Want to hear an example of the included recordings? Download the B-format Demo Here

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  • Foley Footstep Loops II Play Track 663 sounds included $75 $49

    Editing footsteps in audio post-production can be time-consuming. Footstep Loops II is a sound library that delivers a comprehensive kit of footstep sound effects made to ease your daily work.

    The collection contains footstep sounds of various shoes and surfaces, recorded in different paces and edited to continuous but lively 30-second sound loops.

    VARIETY

    The Footstep Loops II Sound Library covers a wide range of different footsteps:

    Barefoot, Socks, Slippers, Flip-Flops, Sneakers on Wood, Sneakers on Concrete, Boots on Wood, Boots on Concrete, Heels on Wood, Heels on Stone;
    Grass, Gravel, Forest, Foliage, Dry Foliage, Stones, Puddle, Mud, Snow;
    Stairs up + down: Wooden Stairs, Metal Stairs, Stone Stairs



    PACE

    Each type of footsteps is available as a set of 13 sound files that represent a range from walking very slowly up to very speedy. Paces are sorted by Footsteps per Minute (FPM):

    Ground Footsteps: from 40 FPM to 160 FPM
    Stairs Footsteps: from 60 FPM to 180 FPM (up) / from 80 FPM to 200 FPM (down)



    LAYERS

    Since all (ground) footstep loops have the same FPM paces, they can be layered easily. E.g. you can add a puddle sound element to sneakers walking on concrete etc.



    CLOTHING

    You can add clothing as a layer to make the movements sound more natural. The sounds of jeans & jacket fit to all ground footsteps. Furthermore, versions with well-balanced clothing sounds of all main footstep loops are already included as ready-to-use files!



    ADDITIONAL ELEMENTS

    Some experimental elements are also included in the library:
    2 layers of floor creaks and one layer that adds the sound of keys in the pocket while walking.



    TIME-COMPRESS

    Paces of the sound loops included in the Footstep Loops II sound library increase in steps of 10 FPM each. If you need a value in between, time-compress the file just a tiny bit – the quality loss is almost inaudible in modern digital audio workstations.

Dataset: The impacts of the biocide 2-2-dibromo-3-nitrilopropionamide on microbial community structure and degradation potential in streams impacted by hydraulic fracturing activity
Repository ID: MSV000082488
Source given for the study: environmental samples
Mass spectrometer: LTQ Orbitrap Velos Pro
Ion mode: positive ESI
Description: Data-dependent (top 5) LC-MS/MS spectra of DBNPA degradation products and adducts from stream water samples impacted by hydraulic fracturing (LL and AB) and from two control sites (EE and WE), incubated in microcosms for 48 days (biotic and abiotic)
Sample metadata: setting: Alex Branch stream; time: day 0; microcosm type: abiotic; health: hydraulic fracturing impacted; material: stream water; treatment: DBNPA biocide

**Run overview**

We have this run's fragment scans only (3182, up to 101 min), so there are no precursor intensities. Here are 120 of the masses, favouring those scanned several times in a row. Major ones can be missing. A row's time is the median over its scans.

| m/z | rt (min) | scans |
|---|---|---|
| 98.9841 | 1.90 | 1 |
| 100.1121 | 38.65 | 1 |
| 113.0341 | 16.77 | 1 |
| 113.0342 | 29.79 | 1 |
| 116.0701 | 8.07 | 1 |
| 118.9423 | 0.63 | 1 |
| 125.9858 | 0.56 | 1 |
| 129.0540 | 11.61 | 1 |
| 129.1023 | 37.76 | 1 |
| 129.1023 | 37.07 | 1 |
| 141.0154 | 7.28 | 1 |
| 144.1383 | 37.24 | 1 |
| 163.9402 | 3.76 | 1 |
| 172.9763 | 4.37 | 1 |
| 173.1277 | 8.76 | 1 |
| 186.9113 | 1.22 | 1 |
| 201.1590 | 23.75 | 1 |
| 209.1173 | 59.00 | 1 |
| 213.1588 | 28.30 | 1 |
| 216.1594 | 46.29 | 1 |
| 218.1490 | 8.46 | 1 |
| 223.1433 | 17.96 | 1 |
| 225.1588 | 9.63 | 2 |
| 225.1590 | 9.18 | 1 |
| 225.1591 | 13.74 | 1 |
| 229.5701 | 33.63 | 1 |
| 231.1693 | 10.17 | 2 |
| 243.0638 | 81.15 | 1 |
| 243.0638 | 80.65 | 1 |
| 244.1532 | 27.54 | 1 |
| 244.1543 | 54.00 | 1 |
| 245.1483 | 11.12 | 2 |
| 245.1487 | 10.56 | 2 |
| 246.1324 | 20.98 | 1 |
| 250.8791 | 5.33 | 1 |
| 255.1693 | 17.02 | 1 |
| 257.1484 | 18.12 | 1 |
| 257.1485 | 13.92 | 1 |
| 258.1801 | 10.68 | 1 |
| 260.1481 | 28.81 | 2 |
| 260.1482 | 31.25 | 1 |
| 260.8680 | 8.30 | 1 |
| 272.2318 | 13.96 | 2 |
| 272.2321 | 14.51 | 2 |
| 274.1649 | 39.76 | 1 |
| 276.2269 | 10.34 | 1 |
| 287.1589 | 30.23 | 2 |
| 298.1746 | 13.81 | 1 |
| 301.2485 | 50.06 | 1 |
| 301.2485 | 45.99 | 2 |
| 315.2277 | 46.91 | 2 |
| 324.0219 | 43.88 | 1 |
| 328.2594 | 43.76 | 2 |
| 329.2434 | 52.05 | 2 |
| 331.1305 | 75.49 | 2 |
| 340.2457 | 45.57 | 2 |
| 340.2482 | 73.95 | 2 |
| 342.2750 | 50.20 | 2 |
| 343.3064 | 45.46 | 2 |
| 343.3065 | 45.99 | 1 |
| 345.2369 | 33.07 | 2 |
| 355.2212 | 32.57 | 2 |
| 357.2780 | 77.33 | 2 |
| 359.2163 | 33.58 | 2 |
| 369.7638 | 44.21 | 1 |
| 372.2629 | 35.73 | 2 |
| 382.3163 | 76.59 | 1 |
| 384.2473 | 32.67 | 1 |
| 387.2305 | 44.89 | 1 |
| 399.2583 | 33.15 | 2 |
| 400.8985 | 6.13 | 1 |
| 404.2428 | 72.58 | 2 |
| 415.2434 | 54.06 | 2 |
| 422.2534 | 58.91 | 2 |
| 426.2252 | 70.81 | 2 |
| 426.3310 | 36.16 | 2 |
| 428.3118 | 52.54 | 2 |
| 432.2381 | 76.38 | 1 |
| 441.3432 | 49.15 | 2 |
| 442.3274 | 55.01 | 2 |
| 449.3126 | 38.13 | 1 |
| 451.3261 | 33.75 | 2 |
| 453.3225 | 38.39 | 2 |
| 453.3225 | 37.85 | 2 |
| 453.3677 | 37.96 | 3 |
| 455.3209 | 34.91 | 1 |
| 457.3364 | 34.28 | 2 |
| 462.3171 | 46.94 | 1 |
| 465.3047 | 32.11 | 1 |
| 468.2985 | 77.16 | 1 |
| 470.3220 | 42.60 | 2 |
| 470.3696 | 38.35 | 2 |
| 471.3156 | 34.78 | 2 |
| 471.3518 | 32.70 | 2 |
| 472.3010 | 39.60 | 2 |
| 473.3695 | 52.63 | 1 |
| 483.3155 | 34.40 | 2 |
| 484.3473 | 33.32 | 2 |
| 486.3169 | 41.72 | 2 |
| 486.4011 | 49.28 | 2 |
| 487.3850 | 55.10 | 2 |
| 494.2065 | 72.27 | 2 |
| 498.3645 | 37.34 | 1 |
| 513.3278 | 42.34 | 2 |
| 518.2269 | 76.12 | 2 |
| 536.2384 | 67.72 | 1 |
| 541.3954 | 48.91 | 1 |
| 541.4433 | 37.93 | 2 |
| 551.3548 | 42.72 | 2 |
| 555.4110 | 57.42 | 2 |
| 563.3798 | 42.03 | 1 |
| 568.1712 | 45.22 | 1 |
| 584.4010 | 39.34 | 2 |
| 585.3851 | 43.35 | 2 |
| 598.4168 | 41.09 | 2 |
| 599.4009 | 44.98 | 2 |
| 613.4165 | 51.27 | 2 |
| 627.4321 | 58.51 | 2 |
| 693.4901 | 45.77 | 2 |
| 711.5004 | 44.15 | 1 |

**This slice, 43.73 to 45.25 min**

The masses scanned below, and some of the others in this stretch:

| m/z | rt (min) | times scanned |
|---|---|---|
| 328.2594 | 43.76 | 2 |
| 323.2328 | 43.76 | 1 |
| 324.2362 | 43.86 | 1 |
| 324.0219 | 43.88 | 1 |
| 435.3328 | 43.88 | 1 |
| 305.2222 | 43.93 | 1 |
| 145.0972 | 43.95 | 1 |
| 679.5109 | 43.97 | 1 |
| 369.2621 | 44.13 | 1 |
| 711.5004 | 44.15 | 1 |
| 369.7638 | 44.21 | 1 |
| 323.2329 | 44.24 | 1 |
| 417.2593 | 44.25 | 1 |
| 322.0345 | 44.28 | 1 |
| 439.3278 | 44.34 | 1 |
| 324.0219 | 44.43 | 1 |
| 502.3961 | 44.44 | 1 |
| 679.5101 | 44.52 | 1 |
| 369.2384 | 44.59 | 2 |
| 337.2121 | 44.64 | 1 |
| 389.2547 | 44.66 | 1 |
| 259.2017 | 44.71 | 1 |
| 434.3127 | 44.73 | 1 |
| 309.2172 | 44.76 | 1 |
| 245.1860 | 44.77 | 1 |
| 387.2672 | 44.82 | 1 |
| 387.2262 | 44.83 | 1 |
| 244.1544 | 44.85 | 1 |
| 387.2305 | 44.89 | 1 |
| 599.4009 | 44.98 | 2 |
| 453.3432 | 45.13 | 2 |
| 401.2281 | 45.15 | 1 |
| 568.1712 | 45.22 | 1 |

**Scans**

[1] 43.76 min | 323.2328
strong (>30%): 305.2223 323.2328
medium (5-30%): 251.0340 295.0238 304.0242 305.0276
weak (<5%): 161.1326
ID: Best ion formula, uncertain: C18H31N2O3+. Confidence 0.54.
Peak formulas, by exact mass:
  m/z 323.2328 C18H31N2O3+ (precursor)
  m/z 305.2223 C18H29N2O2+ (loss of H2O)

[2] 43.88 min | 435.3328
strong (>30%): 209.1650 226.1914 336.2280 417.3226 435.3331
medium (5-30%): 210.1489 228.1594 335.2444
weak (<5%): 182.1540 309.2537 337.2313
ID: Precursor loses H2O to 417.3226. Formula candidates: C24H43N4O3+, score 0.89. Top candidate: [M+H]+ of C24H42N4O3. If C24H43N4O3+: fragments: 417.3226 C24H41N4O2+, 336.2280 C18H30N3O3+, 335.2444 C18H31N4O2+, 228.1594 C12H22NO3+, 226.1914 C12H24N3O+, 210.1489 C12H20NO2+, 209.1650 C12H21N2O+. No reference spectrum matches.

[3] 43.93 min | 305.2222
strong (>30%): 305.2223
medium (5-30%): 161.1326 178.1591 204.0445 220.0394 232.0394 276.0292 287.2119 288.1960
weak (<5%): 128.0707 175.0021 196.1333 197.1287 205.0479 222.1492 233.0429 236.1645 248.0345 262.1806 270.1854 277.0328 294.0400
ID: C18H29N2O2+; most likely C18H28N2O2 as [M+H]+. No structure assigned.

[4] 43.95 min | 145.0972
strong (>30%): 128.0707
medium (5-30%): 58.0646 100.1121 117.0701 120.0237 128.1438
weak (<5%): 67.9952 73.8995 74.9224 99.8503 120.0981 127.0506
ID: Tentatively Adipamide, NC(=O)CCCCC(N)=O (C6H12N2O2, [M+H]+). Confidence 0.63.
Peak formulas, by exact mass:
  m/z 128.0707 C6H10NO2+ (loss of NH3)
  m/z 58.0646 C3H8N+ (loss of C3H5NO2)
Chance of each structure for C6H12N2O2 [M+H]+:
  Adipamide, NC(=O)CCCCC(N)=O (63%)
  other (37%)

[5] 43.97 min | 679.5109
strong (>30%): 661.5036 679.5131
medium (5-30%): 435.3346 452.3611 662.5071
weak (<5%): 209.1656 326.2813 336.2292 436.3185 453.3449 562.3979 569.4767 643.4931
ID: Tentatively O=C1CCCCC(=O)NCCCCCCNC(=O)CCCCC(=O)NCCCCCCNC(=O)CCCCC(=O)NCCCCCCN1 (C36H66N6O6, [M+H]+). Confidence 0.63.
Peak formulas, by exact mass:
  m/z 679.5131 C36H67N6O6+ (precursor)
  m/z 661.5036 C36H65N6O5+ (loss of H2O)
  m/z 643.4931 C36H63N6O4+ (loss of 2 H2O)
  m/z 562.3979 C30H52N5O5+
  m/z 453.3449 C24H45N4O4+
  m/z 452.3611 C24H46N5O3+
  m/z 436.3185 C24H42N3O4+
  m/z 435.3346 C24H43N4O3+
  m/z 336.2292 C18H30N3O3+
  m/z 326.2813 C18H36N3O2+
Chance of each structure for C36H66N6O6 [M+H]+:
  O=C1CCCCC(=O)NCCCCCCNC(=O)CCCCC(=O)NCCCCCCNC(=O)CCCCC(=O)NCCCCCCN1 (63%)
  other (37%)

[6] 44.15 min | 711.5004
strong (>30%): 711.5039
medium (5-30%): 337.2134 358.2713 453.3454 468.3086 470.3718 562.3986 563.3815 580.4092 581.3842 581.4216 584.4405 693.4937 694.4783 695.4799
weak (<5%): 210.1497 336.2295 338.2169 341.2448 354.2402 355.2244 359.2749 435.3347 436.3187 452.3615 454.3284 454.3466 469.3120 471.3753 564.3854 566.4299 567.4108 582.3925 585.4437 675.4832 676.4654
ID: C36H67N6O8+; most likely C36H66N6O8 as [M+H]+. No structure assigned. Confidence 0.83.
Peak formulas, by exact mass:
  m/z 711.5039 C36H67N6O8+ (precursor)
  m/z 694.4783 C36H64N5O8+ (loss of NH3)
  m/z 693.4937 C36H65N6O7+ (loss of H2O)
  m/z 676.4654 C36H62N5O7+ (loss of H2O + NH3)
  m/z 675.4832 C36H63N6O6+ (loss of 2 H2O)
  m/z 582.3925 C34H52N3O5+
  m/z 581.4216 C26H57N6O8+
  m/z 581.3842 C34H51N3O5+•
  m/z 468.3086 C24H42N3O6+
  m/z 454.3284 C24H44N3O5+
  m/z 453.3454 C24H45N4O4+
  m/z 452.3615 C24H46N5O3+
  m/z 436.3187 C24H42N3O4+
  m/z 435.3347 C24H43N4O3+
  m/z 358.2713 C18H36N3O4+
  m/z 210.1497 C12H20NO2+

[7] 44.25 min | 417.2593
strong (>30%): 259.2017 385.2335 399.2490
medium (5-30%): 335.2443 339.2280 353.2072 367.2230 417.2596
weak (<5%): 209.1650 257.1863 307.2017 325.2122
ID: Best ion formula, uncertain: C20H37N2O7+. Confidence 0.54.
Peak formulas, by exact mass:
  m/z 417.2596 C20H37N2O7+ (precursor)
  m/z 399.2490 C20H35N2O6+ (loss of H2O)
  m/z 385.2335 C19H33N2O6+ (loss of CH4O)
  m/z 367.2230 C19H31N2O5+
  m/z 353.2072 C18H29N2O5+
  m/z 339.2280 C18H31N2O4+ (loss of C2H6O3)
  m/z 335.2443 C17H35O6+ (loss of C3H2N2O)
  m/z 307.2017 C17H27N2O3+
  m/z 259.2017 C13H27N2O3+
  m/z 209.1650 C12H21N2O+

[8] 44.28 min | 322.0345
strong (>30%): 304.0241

ONLINE FOOTSTEPS GENERATOR

    To get an impression of what you get with the Footstep Loops II sound library, go HERE and play around with footsteps online.


    • 663 audio files
    • 331 minutes total runtime
    • all files contain meta-data / keywords for easy search


    All sounds from this library are included in:
    Diversity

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  • Environments Stream River & Waterfall vol.2 Play Track 88 sounds included $59 $46.20

    43 locations from various perspectives.

    STREAM / RIVER & WATERFALL features WATER MOVEMENT from JAPAN and NEW ZEALAND.
    Each STREAM and RIVER have their unique flows, and varieties of topographies gives each its characteristic sound – and WATERFALLS from small to medium adds nature feeling to it.
    In addition, the library also features places where SPRING WATER GUSHES in Japan, and huge ELECTRIC WATER PUMP from New Zealand and more.

    Recorded @ 24 Bit / 96 kHz with ortf, spaced omni, XY and carefully edited.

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  • Cars Renault Master IV 2.3 DCI 165 Play Track 80+ sounds included, 88 mins total $130 $117

    The Renault Master IV 2.3 DCI 165 sound library features 76 high-quality files recorded with a multi-mic setup. The engine was recorded in sync with cabin interior ambients, and you can expect different styles of driving, from casual city driving, through accelerations on a highway up to rpm ramps and constant rpm loops for game audio.

    In addition to engine recordings, this sound effects library features exterior passes, whooshes and other road-related sounds recorded in mono and stereo. Last but not least, different foley recordings covering exterior and interior sound effects.

    10 %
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  • Destruction & Impact Rock Brick and Dirt 3 Play Track 500+ sounds included, 17 mins total $27

    Rock, Brick and Dirt 3 is the third of the series! This bundle includes all remastered sounds from RBD 1 and 2. With more than 100 new files recorded and designed. It’s a package of impact, Smash, Crumbling, Scratching, Landfall and more rock debris sounds. The library contains 333 files of various recording texture and perspective.

    A good package to add a dirty texture to your production.

    Each sound has been meticulously edited individually, All files were recorded and are delivered in 24bit 96kHz Broadcast Wave files, all embedded with metadata information for easy import and ensure fast and easy workflow.